History Strikes Back

Shlomo Ben-Ami*

*Corresponding author for this work

Research output: Contribution to journalArticlepeer-review


This article is an explication of our immediate times in plainly historical terms; an underwriting, as it were, of the idea of the present as part of the historian’s craft and mission. The West’s victorious end of the Cold War was seen by many as a defining ideological triumph that heralded the coming of a post-historical era, in which wars and sanguinary revolutions would be a thing of the past. But it did not take too long for the ‘end of the end of history’ to be apparent in both the geostrategic sphere and the political-cultural realm. The new prevailing notion that the emerging Huntingtonian reality would be mostly confined to asymmetric wars between states and terrorist insurgencies in faraway lands was belied by America’s regime-change wars in the Middle East, and now by Russia’s war on Ukraine. The latter has shattered Europe’s fantasy about a post-historical world where military power does not matter, nationalism can be tamed by subsidies, world leaders are law-abiding gentlemen, and the continent’s security can safely be outsourced to America’s power. Rearmament and military alliances are again the order of the day in Europe, as is the division of the continent between East and West. In Europe and beyond, geopolitics have again prevailed over economic calculations. History strikes back on all fronts, and our understanding of current crises–deglobalization, the competition between the US and China, Russia’s aggressive revisionism, capitalism’s 2008 crisis, the rise of populism, and Brexit’s essay in imperial nostalgia–would greatly benefit from the invocation of relevant historical analogies. But the determinist assumption that ‘analogies (are) the key to understanding our future’ (Oswald Spengler) is stretching the concept into the realm of prophecy.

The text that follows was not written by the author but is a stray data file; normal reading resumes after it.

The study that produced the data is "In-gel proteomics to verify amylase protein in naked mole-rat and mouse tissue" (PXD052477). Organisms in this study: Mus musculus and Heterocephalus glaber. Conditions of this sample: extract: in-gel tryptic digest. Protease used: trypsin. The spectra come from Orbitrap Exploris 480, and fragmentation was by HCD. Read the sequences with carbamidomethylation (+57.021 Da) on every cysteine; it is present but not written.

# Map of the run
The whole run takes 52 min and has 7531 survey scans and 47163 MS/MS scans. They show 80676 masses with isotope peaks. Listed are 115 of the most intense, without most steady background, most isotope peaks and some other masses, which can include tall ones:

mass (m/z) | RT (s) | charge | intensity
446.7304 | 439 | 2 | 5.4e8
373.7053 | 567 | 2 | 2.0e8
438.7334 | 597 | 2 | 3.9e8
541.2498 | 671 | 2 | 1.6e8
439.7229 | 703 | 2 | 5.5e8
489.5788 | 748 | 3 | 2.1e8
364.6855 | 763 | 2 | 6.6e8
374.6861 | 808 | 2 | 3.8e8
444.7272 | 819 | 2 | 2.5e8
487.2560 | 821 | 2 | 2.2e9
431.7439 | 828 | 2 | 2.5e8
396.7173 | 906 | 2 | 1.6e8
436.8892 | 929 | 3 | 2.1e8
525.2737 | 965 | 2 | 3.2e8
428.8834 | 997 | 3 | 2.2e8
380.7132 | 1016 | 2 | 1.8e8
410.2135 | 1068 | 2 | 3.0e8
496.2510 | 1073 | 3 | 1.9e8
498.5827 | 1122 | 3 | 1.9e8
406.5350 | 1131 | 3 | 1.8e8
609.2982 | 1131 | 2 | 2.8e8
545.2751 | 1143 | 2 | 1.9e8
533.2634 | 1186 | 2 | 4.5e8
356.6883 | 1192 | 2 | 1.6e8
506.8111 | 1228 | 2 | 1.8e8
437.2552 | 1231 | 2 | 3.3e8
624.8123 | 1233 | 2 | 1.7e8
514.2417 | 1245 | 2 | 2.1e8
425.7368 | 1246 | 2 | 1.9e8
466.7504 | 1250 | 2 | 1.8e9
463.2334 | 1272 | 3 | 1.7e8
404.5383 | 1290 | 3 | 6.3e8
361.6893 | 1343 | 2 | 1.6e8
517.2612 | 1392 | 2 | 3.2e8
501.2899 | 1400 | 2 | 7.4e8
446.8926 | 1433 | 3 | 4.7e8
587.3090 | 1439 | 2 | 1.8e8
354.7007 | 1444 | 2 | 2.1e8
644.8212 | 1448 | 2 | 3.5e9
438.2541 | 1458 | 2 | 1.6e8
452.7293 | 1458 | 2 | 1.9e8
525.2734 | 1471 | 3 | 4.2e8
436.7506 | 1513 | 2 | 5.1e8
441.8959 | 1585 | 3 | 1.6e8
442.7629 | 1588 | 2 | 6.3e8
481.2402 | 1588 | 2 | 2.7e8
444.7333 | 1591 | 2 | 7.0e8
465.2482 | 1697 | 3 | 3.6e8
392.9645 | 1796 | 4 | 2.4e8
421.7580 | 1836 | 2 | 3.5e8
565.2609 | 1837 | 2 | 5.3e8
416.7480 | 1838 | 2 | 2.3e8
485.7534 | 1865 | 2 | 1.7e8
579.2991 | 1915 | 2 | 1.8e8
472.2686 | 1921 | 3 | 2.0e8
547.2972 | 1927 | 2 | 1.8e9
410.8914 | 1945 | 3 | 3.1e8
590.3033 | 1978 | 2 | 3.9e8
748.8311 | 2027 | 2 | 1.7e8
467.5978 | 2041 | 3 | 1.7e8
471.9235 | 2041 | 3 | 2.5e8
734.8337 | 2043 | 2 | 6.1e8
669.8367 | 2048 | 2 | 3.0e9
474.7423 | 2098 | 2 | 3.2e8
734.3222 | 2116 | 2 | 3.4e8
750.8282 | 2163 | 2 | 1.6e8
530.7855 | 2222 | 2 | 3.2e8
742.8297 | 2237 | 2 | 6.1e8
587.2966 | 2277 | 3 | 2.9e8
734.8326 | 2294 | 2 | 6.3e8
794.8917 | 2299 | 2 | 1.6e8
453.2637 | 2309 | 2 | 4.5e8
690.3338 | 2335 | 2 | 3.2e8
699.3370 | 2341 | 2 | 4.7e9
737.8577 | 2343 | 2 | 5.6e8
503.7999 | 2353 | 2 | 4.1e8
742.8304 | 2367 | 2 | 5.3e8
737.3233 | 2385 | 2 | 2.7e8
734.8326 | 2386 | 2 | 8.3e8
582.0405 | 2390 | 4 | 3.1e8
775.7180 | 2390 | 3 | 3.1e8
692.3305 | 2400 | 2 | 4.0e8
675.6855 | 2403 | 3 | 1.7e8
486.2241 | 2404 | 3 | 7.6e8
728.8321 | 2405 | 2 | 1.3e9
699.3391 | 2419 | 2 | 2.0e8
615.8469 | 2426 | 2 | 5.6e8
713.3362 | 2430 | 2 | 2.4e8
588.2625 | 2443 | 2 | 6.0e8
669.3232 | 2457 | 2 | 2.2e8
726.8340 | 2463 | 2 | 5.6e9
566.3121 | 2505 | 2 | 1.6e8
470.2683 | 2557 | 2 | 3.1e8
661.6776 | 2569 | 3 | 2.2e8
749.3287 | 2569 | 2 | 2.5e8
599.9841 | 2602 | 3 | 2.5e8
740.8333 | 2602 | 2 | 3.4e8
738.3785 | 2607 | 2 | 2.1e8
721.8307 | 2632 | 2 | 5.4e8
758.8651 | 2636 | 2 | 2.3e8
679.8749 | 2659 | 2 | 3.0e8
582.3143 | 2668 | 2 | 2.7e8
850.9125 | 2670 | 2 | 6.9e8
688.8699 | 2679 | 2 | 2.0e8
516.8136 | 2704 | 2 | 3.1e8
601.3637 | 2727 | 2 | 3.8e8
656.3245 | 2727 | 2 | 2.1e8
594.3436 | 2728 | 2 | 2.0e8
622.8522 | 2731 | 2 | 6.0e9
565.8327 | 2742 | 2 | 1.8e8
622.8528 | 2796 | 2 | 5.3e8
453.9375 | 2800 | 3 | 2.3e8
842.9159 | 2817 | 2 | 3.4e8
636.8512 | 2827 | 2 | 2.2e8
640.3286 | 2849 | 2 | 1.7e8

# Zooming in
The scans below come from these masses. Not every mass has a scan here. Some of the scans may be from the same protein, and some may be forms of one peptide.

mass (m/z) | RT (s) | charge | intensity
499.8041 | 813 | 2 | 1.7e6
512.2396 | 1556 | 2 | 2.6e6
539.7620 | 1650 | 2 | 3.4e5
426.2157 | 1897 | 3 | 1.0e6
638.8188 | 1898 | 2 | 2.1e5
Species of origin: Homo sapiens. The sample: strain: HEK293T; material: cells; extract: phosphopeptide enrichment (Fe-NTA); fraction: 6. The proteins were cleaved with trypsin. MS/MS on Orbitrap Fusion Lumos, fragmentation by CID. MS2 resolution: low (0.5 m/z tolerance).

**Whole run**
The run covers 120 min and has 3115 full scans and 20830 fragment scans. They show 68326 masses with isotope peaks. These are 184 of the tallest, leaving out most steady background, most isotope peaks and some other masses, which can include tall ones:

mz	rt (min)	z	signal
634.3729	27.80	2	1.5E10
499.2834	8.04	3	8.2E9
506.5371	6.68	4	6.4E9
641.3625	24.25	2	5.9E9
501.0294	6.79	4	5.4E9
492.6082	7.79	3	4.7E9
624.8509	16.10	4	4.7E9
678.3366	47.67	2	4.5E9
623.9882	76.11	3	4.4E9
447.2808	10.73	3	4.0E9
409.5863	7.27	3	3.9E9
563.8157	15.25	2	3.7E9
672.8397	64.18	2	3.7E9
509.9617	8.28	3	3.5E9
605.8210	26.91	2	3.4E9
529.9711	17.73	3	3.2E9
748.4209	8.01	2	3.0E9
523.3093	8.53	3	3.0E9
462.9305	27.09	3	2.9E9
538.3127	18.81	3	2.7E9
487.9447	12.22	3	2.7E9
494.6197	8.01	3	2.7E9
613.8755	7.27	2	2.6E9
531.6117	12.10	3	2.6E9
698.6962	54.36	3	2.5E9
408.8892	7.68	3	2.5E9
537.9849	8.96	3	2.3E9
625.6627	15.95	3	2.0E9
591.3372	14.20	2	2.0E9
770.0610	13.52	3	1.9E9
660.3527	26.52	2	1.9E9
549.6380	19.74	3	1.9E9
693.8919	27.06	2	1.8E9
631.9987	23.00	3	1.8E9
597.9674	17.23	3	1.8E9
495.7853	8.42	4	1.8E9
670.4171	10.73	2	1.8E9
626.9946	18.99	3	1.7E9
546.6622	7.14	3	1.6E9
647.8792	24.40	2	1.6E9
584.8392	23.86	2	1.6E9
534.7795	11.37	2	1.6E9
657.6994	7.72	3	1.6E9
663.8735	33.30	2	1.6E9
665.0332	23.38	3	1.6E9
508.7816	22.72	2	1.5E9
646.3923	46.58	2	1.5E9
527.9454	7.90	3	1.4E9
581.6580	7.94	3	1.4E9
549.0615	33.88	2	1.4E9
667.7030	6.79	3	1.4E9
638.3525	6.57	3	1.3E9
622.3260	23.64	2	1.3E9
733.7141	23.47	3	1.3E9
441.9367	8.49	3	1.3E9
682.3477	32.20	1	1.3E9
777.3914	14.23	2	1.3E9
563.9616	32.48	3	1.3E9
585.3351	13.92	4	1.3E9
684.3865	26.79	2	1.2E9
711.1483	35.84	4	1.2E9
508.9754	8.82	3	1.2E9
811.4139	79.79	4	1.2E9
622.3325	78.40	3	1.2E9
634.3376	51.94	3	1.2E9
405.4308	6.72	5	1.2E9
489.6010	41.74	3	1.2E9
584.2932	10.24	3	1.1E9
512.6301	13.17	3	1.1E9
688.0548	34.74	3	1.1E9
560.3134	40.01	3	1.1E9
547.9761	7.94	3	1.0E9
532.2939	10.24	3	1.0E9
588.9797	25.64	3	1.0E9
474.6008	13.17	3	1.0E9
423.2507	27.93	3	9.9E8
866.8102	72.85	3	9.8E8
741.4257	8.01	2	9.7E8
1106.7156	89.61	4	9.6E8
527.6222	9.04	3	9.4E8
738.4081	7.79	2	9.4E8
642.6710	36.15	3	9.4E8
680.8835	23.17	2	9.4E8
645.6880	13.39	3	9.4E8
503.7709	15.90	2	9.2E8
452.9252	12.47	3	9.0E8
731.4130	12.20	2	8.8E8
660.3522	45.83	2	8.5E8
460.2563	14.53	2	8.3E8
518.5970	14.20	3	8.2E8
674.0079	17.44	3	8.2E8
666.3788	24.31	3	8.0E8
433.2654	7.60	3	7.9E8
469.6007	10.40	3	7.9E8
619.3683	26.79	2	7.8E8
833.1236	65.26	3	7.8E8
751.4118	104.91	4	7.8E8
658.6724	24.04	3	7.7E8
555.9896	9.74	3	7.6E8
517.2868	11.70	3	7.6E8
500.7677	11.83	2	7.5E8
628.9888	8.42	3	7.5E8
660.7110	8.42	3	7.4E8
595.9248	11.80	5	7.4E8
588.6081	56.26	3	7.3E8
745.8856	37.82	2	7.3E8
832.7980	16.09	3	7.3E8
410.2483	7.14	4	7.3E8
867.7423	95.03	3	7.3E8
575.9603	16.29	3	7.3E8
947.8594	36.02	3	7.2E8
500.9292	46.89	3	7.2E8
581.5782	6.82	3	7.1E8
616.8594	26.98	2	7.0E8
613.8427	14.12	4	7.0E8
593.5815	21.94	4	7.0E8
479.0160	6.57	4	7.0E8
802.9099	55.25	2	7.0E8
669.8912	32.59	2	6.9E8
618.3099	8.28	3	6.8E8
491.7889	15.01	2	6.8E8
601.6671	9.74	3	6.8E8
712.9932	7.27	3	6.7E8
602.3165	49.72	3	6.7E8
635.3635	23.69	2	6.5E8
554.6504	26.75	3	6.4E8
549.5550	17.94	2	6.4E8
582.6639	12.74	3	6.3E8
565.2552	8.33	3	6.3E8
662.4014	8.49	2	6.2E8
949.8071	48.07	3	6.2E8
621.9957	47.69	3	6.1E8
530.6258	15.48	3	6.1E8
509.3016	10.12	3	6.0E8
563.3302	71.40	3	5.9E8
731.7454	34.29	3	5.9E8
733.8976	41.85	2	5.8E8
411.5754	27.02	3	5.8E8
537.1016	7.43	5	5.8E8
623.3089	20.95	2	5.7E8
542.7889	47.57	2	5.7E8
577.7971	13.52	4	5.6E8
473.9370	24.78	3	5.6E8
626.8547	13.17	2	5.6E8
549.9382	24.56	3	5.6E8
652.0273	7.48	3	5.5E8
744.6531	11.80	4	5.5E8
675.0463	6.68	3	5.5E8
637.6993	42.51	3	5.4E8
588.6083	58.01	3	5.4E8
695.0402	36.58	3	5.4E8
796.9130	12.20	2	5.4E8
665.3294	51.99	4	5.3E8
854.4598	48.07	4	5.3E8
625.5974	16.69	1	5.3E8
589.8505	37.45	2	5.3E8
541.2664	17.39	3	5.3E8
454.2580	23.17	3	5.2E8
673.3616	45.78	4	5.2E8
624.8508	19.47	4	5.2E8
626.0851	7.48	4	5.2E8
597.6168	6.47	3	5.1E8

Original languageEnglish
Pages (from-to)80-87
Number of pages8
JournalJournal of Holocaust Research
Issue number1
StatePublished - 2023


  • Brexit
  • Cold War victory
  • Ukraine war
  • end of history
  • globalization
  • regime change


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